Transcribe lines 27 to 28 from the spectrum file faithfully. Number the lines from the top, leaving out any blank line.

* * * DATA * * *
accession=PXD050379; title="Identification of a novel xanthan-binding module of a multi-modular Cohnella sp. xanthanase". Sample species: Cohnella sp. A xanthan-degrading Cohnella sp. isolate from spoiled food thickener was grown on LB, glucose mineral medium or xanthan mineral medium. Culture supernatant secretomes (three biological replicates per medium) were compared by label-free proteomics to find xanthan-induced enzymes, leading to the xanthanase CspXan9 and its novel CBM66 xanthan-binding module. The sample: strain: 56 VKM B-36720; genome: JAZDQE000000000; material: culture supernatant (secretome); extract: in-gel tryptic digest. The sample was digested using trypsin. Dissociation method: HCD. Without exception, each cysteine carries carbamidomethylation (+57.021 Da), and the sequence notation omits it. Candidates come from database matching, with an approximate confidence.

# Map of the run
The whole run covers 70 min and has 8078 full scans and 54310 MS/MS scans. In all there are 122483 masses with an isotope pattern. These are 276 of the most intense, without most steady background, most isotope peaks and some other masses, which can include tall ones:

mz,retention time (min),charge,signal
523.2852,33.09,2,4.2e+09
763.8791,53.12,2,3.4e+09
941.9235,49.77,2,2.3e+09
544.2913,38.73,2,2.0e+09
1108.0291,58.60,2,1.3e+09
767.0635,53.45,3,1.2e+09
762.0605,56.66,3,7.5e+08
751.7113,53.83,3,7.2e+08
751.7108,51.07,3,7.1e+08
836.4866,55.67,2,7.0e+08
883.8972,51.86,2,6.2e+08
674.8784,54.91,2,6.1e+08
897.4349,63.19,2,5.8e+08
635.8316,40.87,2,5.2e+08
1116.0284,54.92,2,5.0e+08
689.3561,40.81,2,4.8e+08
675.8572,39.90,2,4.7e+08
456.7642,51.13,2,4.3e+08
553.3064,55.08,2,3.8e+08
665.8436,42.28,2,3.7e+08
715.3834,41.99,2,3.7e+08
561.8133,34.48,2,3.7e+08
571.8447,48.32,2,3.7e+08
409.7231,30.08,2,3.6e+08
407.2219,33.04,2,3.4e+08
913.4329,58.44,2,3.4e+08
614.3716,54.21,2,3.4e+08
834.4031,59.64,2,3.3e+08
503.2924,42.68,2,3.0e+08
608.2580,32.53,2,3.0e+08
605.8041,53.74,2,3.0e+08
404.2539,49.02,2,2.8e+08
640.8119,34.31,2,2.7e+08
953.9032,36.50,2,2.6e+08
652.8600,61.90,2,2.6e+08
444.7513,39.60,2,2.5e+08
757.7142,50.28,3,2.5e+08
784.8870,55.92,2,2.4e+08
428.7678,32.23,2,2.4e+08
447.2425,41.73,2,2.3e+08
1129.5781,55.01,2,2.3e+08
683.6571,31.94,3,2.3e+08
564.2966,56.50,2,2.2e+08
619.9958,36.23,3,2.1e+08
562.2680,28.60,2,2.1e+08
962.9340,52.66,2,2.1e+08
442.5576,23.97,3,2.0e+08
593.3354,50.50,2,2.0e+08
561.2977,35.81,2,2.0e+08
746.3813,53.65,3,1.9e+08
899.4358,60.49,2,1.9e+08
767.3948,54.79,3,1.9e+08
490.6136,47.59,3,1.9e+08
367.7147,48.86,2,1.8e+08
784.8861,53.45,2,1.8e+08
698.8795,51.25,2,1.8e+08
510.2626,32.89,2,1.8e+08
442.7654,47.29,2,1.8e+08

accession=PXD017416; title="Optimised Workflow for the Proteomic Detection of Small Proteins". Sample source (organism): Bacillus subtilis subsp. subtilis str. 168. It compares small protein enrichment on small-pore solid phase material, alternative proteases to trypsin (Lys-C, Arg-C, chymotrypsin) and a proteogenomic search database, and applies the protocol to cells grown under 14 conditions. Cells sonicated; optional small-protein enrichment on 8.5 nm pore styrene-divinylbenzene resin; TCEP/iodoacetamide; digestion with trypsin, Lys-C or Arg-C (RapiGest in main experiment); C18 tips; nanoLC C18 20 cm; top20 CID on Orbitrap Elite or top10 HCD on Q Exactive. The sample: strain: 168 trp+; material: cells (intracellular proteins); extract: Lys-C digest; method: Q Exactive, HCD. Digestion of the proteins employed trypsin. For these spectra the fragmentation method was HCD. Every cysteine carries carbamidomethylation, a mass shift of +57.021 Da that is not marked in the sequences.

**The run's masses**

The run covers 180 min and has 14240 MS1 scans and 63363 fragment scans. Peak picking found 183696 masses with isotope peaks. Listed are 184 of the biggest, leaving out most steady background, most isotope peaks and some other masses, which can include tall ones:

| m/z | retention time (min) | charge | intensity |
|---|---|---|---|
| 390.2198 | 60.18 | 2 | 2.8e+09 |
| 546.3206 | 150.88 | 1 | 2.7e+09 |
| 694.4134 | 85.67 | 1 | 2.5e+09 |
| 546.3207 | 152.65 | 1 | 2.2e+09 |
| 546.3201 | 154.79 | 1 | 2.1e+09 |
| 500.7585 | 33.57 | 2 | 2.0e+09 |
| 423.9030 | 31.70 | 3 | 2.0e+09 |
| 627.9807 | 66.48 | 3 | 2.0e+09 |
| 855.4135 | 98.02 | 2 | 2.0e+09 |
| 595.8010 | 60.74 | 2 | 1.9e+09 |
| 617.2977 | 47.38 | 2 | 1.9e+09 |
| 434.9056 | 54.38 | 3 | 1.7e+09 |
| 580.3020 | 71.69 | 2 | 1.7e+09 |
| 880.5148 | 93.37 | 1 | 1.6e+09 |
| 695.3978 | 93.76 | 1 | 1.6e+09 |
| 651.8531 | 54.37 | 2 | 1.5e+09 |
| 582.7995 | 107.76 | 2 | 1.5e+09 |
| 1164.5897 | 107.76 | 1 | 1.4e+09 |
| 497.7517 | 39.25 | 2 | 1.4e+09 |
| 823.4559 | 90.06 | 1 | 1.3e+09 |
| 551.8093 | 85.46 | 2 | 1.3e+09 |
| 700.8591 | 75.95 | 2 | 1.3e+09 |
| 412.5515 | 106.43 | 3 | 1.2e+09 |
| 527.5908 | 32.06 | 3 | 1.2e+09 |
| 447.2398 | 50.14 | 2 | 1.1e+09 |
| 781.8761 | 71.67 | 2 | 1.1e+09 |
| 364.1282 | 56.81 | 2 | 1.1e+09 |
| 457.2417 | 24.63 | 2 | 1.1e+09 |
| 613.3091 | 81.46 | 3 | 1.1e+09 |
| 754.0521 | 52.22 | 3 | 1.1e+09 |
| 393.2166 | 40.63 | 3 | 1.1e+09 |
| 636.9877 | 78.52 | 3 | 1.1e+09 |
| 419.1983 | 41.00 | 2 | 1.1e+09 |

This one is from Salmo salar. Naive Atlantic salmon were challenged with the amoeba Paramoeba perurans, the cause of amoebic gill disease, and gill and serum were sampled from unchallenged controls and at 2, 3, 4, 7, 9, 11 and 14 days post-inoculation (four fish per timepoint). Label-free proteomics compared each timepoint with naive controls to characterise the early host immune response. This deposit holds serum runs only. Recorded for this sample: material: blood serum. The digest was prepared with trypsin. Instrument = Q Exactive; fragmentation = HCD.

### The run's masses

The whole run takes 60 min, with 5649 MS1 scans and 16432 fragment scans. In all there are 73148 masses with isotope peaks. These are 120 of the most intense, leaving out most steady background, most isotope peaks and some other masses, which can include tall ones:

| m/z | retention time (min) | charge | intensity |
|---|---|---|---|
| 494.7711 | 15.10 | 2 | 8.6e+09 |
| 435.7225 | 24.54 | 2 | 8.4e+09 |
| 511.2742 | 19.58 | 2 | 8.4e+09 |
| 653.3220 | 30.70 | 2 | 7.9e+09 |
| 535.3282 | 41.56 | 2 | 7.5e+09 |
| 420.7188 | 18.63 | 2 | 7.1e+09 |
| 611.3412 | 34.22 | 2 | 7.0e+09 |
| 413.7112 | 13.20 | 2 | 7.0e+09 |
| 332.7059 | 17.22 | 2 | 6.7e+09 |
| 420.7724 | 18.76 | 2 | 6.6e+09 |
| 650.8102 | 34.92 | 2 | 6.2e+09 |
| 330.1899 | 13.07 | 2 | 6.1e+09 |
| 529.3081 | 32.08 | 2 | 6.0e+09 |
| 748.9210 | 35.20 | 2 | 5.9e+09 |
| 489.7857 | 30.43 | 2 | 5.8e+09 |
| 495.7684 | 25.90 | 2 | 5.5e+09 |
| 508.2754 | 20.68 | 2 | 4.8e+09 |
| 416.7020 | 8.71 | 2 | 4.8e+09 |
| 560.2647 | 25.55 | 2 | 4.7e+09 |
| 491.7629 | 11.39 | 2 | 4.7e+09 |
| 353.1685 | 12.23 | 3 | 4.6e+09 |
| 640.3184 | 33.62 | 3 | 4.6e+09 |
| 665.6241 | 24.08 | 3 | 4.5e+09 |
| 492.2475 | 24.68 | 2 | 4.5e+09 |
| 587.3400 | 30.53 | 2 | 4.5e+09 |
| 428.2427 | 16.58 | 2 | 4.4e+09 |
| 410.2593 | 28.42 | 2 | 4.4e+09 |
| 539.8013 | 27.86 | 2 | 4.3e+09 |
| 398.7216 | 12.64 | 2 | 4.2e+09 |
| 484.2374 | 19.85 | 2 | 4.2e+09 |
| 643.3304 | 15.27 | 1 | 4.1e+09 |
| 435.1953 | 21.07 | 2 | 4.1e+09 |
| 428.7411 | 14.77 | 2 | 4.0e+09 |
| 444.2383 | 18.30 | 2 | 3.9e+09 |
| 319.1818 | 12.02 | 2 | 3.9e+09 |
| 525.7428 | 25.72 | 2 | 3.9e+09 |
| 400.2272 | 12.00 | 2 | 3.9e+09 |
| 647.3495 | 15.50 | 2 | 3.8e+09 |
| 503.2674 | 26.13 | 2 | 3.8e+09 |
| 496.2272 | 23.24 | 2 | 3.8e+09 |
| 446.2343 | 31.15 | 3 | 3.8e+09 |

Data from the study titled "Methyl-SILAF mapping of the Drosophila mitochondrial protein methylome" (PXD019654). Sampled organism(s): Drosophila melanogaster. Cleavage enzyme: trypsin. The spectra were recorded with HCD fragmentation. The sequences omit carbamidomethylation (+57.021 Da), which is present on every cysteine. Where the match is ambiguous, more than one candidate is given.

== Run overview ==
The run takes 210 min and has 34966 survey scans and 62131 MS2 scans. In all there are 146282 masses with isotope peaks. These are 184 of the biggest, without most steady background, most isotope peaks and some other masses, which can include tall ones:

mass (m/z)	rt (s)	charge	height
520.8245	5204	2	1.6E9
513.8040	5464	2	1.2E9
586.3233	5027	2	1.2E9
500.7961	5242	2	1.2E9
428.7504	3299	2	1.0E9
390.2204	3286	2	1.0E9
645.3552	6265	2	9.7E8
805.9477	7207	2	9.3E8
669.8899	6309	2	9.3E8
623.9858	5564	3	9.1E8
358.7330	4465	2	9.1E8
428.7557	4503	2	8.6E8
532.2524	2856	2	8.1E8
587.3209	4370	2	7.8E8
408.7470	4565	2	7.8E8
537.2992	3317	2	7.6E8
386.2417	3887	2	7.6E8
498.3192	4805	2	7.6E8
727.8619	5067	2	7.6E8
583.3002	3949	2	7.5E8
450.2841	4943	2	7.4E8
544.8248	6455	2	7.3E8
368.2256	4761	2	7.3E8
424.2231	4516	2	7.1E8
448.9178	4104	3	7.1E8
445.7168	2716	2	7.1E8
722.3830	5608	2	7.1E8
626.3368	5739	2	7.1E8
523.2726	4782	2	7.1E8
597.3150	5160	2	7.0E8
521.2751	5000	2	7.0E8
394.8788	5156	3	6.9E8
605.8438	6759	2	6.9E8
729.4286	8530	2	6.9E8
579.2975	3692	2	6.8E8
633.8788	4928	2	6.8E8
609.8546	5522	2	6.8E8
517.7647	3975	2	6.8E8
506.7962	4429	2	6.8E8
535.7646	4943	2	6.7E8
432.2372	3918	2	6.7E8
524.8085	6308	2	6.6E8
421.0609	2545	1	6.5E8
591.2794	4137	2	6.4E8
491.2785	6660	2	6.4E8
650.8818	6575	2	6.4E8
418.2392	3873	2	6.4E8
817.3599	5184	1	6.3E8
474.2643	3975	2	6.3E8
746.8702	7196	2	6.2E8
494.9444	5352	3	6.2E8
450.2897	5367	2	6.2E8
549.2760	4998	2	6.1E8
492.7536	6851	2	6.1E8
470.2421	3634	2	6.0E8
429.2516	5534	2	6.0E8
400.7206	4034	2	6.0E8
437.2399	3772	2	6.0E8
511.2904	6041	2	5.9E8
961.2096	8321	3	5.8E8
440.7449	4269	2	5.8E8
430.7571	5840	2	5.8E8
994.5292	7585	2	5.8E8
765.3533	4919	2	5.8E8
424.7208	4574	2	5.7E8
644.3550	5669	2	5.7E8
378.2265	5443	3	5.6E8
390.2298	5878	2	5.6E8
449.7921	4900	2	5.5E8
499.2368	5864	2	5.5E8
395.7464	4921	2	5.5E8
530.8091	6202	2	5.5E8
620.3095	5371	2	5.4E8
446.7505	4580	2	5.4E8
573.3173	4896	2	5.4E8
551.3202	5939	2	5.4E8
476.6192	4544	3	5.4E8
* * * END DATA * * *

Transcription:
571.8447,48.32,2,3.7e+08
409.7231,30.08,2,3.6e+08